Moves Magazine Celebrates 2010 Fall Fashion Issue, Ethan Allen Design Center, New York
September 10, 2010
Perpetuating stereotypes for snarking is too easy. It's lazy, if you think about it. I told myself I wouldn't light upon the "hungry models" and "they served low-fat air at this party" and "scent of weight management" jokes -- but Friday's party made it impossible since the lovely Moves magazine hosts must have thought we were all trying to fit into that size 00, thus saving guests the pain of turning down party food by simply not providing any. Or, maybe it was a clever tie in to their support of the Food Bank's "Hunger Awareness" campaign.
When I arrived I had actually forgotten what the party was for. It was Friday, my brain was already shutting down, plus, my +1, Buddy Media's Jenean Chapman, had just informed me that Omar, I mean Michael Kenneth Williams of the new HBO show "Boardwalk Empire" (his character's name is Chalky White) was outside Bloomingdale's.
The event was held in the Ethan Allen Design Center, or as people call it anywhere but in Manhattan, "Ethan Allen." When I lived on the Upper East Side, I would walk by, my head full of my tiny apartment with little room for even a toilet, and wonder, "who the hell shops for rooms of furniture in this town anyway?!" Oh naïve Kelly, the same people who read Moves. Wait, you've never heard of Moves either?
Moves is "Fashion and Lifestyle for City Women" (who apparently care little for sustenance) focusing more on the "real people," not just the celebrities. I think we all know what that means: nannies, multiple floors, Gucci bags, polo matches, and jingly bracelets. And if you go to their website, you'll see the Editor In Chief Richard Ellison is so outta there: "Now I am looking to replace myself. I am looking to hire a highly capable female editor in chief" -- incapable rubes need not apply!
All expected fashion and status materialism aside, the event was held for a great cause! Moves challenged a bunch of "Project Runway" designers to create orange bags to generate awareness for the Food Bank of New York, an organization working to provide food and services for the 1.5 million New Yorkers whose last concern is what fabric with which to refurb their chaise lounge.
I met quite the cast of characters, including "Project Runway" season 7's Mila Hermanovsky. I found her and her guest, photographer Matthew Betcher, standing awkwardly behind the VIP velvet rope area. I walked over and asked if they felt like zoo animals, because everyone was standing around, sort of sideways pretending not to observe them. They immediately warmed up, with Mila taking off her VIP laminate. After I told her I had met a "Project Runway" super fan of another designer, Carol Hannah, earlier in the evening, Hermanovski explained that if someone is a fan of Hannah, they usually don't like her work, as they're like oil and water, design-wise. "If you're a fan of Carol Hannah, you're not a fan of me...it's like Prada and Ralph Lauren, you can't love both."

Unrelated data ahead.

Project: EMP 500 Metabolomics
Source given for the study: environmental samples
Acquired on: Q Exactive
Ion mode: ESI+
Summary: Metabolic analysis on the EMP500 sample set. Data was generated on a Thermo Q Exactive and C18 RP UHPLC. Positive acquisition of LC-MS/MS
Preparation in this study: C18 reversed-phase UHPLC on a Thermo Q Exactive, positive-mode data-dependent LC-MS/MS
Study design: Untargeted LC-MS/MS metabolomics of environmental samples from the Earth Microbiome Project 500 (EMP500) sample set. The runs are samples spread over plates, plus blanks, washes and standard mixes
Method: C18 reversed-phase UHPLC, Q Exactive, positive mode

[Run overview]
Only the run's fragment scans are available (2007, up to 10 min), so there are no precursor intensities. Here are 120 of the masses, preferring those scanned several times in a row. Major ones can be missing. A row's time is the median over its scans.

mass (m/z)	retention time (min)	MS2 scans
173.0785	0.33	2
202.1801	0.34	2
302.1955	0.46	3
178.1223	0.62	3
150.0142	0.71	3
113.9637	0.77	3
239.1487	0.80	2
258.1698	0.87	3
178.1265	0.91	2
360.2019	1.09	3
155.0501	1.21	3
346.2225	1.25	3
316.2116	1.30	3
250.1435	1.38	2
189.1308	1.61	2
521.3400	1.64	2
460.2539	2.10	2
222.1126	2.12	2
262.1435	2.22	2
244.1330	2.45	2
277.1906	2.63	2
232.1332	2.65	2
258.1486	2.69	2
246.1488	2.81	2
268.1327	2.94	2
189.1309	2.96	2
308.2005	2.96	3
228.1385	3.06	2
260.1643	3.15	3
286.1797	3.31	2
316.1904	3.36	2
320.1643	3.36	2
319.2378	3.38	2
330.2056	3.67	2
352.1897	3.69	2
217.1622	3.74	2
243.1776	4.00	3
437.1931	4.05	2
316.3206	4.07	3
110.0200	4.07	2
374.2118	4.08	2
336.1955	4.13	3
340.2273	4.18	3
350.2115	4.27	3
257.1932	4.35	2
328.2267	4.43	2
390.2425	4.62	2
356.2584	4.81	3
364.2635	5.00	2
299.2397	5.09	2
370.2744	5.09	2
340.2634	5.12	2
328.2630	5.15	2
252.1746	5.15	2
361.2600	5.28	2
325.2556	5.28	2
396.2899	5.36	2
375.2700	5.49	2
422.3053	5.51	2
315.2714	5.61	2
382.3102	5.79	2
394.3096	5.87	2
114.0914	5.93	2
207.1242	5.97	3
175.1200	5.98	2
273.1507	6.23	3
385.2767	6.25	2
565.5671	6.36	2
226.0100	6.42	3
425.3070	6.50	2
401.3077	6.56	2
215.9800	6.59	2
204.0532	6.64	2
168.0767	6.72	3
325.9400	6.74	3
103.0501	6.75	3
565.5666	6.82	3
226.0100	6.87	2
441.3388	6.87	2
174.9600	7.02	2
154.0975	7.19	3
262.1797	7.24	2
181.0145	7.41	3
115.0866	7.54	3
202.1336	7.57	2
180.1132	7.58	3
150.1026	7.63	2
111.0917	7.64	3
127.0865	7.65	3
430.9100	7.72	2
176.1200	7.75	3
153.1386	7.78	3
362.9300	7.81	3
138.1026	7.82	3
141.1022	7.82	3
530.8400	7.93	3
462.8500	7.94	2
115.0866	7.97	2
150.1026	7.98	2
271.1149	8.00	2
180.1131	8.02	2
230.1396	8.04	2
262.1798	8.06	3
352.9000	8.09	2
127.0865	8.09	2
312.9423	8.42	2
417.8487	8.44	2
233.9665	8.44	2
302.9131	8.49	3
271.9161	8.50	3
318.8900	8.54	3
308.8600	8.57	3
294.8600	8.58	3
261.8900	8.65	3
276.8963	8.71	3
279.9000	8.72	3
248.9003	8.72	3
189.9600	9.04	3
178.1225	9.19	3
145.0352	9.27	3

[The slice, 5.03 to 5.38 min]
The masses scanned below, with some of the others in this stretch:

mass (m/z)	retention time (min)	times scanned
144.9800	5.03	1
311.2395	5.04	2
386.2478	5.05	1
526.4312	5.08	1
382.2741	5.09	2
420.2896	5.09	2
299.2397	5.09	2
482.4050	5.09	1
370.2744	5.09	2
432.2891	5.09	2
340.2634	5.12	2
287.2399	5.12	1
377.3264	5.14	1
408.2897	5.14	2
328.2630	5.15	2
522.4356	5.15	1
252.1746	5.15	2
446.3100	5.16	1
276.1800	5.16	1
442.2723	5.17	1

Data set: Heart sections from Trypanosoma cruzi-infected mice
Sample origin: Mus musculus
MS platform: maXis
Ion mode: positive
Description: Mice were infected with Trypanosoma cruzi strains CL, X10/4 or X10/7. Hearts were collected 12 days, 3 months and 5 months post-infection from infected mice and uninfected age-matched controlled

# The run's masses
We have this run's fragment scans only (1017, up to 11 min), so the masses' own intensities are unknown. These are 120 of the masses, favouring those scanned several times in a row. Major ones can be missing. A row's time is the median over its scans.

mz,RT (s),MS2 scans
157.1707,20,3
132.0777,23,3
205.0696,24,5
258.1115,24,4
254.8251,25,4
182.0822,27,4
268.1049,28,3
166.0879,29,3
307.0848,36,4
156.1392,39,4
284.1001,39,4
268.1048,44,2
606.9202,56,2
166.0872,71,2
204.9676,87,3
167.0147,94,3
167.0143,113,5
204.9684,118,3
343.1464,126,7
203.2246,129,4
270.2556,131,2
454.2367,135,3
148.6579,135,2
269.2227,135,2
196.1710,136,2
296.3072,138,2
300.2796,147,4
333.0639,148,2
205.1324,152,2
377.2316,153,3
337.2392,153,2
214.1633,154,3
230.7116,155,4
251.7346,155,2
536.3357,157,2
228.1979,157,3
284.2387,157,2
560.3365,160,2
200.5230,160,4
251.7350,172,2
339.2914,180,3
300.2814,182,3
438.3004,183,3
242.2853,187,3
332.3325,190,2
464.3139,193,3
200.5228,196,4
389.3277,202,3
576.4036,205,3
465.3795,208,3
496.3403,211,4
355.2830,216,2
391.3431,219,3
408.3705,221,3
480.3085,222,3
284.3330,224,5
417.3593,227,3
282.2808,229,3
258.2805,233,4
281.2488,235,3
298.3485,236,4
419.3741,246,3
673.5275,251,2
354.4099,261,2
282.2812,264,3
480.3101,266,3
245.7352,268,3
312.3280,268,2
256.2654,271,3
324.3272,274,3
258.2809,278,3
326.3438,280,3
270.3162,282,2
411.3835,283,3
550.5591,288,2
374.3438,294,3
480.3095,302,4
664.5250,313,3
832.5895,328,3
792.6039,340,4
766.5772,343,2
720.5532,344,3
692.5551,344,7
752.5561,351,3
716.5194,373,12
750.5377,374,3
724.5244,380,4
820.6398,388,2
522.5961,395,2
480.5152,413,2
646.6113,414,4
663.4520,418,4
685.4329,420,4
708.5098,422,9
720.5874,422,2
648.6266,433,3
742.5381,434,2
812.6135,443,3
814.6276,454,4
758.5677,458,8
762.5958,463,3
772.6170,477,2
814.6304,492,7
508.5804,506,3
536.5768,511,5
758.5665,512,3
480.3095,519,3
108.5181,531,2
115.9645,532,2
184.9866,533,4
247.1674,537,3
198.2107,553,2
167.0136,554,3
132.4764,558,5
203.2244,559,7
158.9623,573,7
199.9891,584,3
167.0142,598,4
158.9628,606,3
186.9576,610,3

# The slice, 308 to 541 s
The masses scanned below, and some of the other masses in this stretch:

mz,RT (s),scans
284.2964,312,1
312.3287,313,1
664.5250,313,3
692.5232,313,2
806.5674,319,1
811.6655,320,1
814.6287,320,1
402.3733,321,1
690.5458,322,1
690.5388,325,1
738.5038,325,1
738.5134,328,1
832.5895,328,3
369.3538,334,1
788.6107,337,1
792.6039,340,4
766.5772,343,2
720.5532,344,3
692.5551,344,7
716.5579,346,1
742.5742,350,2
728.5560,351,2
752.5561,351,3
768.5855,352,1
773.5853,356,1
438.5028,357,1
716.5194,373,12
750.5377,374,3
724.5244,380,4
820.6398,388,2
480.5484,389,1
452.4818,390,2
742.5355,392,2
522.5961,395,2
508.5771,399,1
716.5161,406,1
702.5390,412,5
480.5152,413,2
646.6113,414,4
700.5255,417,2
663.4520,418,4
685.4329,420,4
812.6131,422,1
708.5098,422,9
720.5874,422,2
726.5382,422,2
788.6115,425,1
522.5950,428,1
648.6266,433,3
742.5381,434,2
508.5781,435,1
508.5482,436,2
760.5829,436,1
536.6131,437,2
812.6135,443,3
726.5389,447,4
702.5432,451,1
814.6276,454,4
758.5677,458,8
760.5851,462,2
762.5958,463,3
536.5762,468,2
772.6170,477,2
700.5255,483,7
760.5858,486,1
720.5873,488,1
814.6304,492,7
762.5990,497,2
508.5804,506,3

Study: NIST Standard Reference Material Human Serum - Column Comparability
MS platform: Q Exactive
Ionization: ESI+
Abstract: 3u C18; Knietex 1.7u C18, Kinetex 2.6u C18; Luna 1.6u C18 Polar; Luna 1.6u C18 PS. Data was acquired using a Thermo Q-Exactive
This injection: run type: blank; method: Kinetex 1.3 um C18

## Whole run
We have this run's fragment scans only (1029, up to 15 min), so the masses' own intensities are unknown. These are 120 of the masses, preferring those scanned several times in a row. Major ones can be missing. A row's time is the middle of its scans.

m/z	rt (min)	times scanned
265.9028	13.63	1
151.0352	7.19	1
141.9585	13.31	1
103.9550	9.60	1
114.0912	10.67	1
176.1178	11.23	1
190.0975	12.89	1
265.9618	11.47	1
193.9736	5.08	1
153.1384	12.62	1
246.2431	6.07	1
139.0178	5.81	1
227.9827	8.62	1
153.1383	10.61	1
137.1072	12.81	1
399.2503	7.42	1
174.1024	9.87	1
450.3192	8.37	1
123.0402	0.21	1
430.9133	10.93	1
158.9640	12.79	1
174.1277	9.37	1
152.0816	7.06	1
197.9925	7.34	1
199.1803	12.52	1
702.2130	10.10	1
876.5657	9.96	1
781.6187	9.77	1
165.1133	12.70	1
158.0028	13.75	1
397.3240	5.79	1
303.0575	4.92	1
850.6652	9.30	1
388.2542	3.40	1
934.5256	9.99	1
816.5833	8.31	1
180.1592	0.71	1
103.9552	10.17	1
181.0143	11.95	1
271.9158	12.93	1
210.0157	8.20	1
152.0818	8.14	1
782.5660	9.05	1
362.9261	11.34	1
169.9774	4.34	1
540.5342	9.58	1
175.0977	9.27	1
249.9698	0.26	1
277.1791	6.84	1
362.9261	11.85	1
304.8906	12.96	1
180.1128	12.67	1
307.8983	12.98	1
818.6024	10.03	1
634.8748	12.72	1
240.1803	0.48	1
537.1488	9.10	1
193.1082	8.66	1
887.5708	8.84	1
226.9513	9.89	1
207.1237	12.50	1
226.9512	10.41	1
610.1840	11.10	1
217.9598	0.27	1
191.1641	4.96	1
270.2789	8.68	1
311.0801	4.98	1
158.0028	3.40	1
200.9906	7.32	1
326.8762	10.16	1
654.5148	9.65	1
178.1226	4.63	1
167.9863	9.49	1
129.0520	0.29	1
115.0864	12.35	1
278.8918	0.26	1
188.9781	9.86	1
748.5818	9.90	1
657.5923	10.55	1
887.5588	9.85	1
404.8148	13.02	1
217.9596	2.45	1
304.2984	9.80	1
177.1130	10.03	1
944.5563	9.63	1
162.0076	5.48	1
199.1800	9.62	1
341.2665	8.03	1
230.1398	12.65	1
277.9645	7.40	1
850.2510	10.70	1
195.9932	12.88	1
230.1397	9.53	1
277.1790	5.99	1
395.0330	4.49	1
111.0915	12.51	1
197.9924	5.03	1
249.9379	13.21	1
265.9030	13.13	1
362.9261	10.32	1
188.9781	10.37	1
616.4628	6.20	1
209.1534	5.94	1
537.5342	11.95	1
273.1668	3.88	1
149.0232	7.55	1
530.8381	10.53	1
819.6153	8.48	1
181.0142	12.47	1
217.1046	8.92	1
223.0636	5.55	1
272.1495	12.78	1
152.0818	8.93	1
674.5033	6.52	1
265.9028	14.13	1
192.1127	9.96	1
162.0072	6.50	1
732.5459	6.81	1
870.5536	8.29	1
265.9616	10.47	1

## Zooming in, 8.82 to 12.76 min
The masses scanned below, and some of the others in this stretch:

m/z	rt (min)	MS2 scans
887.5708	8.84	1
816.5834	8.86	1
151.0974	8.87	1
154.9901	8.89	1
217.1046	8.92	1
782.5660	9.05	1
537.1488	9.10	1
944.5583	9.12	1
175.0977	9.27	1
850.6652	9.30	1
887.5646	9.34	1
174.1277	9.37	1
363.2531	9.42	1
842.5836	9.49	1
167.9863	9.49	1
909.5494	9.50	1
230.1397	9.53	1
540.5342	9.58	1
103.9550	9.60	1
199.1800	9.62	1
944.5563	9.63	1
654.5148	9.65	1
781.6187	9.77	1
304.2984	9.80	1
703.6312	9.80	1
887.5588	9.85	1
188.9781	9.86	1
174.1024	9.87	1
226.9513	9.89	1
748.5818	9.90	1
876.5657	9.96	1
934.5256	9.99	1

Oh, that super fan of Carol Hannah? She was the smiley adorable Samantha Carter, whose dad, Coyne PR's David Carter, wins for dad of the year for bringing her to meet her idol.
I also met Dr. Michelle Clough. When I asked her what sort of doctor she was, she replied, "I have my Ph.D. in art history and I'm a hat designer." I wonder if Mt. Sinai would call her for a consult if someone swallowed a beret. Dr. Clough was hanging by the carpet swatches with Mehran Soroudi, who owns property. That's what he said, people. Hell, if I owned property I suppose I'd tell the world, too.
I met Brooke Abernathy, who works for Delta but once, years ago, had her apartment redesigned by the Ethan Allen Design Center. She was talking with Priscilla Fried, a designer specializing in residential design.
Mingling by the Don Q rum sign I found Molly Lewandowski, Lucia Protopapas, Nora Murphy, Jim Debernardo, and Dave Cote. Don Q PR was also in the house in the form of Lucy Nash, Jessica Carlson, and Marissa Morrison.
Other "Project Runway" designers I found mingling about were season two's Andrae Gonzales and season five's Stephen "Suede" Baum. Chris "wait please while I put on my sunglasses" Young, (in)famous for his work on The Countess's "Money Can't Buy You Class" was also there, stopping to pose quickly with musician Nessa B (@nessnessmusic on Twitter).
Friday night revealed my first judge - not of fashion types, but of the murdering types. She was Hon. Patricia M. DiMango and she was keeping FIT students Lindsay Reed and Deanna Weinheimer company. I also spotted Vladimir Severe (whose name is very appropriate for his photo) and Paul Juma. They are both Senior Online Ad Traffickers at nytimes.com. Severe explained his photo severity as low interest in social activities, but explained that Juma was more into that scene. Maybe Severe was cranky because THERE WASN'T ANY FOOD.
Everyone is at work all day -- and an event that begins at 6 p.m., which is prime eatin' time, that serves bucketloads of alcohol, but not even a cube of cheese, is an event that I'm not long for. Even if Mary Louise Parker or Gandhi himself is "hosting" it. At the 8 p.m. mark I was so ravenous my hands were shaking. Louise-Parker had not yet arrived (and the party was supposed to end at 6:30 p.m.!) and the gnawing wombats in my belly didn't care. I mean, seriously -- send someone over to the Food Emporium for a friggin' cheese plate if you can't get sponsors. Seriously, even Banana Republic had a platter laid out for the unwashed masses.